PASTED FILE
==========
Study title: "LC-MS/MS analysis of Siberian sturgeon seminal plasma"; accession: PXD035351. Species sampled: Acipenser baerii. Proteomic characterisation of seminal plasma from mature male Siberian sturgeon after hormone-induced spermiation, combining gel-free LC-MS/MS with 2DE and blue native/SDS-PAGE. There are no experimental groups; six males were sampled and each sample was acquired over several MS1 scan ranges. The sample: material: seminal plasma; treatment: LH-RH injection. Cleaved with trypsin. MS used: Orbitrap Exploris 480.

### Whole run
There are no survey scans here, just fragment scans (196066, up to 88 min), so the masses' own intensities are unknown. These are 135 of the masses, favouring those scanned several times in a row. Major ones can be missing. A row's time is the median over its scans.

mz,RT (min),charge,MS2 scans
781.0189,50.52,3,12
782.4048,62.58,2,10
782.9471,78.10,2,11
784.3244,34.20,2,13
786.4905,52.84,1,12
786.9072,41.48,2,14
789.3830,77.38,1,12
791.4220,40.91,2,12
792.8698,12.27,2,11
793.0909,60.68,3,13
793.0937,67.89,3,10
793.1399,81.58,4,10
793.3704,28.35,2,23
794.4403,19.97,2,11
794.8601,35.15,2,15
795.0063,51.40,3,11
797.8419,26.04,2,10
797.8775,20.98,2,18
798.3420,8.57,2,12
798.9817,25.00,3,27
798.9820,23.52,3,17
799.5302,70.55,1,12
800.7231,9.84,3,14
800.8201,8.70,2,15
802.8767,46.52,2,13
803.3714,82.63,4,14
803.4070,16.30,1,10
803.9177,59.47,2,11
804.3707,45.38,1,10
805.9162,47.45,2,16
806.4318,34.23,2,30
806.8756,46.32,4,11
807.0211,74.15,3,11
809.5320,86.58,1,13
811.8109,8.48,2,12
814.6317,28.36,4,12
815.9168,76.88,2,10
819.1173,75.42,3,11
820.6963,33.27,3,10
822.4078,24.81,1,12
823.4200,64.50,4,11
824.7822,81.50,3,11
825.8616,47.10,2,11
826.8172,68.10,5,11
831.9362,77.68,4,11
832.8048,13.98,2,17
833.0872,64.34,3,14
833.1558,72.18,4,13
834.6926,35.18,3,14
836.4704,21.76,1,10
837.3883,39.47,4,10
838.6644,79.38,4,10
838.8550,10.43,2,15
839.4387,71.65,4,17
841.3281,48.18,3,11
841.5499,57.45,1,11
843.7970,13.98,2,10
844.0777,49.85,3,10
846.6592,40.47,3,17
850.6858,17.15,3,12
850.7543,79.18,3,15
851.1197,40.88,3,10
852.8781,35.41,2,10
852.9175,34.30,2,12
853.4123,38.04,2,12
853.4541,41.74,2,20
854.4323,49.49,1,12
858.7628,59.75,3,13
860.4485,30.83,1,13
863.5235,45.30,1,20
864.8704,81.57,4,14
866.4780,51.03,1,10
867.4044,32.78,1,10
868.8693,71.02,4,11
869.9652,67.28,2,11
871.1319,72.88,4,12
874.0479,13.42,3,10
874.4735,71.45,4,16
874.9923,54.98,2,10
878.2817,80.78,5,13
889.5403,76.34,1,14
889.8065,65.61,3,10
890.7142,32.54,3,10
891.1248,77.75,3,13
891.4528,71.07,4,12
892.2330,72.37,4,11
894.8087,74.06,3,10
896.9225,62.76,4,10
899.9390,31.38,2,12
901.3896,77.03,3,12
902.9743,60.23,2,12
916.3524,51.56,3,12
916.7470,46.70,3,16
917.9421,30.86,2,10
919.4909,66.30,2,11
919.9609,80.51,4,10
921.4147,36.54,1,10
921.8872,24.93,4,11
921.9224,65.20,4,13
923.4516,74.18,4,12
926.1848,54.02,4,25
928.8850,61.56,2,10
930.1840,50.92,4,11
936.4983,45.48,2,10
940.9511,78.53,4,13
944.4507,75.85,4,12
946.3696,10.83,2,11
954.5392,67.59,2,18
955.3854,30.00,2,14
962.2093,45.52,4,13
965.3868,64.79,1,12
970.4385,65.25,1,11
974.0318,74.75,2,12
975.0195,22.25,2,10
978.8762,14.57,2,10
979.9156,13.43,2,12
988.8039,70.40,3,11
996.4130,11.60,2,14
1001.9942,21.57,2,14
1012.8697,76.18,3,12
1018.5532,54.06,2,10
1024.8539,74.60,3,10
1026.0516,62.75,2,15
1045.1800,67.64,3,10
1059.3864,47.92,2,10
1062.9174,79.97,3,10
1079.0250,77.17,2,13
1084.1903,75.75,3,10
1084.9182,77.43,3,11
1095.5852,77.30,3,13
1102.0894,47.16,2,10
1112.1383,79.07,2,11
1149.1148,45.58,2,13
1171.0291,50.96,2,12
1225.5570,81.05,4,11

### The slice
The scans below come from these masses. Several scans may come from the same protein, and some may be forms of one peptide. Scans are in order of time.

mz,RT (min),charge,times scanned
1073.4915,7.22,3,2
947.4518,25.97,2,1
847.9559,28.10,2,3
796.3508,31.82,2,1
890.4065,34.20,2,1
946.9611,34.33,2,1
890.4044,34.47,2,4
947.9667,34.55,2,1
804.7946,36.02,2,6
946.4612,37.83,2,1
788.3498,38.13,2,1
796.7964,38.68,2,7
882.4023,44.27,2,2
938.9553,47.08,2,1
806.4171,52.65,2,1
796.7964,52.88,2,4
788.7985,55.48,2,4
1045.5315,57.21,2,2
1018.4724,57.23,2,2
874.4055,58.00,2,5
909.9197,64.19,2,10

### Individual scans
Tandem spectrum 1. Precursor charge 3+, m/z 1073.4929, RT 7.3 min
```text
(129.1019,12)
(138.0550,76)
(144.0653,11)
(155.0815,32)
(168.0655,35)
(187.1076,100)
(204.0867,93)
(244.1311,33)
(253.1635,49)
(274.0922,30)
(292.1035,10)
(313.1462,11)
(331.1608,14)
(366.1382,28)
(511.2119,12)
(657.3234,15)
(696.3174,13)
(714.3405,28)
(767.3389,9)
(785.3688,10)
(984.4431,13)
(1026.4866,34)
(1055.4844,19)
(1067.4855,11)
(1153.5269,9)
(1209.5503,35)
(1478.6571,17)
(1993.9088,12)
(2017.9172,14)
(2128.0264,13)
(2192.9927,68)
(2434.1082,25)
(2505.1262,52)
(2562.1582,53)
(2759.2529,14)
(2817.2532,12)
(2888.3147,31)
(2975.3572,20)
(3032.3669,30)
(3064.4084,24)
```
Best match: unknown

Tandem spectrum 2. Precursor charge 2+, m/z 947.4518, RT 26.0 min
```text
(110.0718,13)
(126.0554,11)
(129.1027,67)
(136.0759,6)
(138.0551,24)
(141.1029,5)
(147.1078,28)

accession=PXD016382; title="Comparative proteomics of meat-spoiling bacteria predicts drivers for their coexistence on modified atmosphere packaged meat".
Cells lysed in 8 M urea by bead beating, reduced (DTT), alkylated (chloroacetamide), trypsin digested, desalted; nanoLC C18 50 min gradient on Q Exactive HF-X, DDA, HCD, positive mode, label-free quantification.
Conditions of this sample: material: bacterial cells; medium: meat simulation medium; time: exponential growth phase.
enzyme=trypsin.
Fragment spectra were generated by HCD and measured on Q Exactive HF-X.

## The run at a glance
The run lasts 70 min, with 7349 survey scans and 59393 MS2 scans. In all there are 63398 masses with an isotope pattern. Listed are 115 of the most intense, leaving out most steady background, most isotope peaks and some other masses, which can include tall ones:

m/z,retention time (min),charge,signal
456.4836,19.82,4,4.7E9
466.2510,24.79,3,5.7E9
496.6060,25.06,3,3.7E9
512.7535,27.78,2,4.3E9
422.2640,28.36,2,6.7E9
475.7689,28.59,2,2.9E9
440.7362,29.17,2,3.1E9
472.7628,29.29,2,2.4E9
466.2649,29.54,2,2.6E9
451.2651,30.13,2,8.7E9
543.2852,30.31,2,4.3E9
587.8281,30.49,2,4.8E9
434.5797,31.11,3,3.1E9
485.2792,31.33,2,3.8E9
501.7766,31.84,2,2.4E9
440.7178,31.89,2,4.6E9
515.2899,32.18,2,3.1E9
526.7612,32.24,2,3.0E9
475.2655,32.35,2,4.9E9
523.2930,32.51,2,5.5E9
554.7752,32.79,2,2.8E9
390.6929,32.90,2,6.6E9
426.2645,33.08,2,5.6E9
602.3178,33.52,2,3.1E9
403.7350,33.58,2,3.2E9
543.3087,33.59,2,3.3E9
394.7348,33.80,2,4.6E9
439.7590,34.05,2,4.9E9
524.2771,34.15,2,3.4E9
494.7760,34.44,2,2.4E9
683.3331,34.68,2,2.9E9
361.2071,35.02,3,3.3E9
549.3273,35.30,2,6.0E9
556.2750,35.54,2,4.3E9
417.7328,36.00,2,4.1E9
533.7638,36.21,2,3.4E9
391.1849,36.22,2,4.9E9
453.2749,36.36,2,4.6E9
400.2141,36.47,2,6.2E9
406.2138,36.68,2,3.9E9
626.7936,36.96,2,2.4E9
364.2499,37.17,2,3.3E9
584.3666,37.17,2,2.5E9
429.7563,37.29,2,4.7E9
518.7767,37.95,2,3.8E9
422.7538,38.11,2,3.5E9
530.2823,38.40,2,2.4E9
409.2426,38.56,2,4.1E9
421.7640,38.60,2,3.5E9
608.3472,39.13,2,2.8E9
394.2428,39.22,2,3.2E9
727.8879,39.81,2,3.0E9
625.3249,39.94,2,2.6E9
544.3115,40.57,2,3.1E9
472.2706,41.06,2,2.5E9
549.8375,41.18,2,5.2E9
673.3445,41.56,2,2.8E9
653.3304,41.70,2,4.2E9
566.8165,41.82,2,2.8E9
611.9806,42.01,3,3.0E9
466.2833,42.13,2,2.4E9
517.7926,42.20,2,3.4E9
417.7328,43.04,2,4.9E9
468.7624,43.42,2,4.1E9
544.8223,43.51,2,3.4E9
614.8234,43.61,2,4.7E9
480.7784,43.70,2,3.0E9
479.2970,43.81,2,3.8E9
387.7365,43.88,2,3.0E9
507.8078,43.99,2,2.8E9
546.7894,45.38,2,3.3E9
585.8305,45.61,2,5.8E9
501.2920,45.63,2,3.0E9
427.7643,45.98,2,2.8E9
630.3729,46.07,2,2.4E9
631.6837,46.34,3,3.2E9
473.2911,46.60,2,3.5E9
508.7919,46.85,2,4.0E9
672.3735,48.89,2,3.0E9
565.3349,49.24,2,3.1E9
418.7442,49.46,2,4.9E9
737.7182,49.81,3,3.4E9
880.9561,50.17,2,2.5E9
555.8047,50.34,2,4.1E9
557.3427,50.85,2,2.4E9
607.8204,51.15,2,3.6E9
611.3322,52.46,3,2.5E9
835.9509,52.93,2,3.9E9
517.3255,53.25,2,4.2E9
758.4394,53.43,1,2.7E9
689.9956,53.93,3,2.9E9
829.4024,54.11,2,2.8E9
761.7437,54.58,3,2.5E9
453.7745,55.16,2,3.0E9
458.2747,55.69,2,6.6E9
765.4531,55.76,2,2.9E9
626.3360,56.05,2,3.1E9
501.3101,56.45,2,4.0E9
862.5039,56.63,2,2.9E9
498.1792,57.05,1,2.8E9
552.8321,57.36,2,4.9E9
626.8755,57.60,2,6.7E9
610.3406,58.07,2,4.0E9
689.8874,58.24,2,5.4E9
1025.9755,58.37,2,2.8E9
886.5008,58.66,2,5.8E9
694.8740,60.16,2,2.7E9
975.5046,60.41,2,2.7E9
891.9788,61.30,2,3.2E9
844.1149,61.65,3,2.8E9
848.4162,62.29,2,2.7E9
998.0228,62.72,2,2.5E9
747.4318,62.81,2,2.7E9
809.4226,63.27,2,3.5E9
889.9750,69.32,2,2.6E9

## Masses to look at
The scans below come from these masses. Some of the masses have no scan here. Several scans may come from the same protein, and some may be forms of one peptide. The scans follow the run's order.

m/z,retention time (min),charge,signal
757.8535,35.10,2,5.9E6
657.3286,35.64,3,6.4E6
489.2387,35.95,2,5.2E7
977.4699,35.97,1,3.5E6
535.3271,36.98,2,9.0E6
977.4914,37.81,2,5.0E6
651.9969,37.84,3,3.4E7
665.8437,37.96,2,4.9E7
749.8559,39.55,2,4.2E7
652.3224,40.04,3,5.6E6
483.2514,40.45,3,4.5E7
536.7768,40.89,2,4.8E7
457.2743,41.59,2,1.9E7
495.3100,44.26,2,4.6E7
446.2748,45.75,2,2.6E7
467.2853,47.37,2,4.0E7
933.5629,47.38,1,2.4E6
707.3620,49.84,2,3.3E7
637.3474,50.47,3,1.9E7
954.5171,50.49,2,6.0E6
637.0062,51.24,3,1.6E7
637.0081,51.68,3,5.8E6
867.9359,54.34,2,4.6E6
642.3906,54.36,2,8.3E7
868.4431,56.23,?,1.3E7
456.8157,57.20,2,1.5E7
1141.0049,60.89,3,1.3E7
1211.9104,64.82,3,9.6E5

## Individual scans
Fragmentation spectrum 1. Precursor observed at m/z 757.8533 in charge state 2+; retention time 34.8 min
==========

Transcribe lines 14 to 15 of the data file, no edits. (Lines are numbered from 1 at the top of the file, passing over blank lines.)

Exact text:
793.0909,60.68,3,13
793.0937,67.89,3,10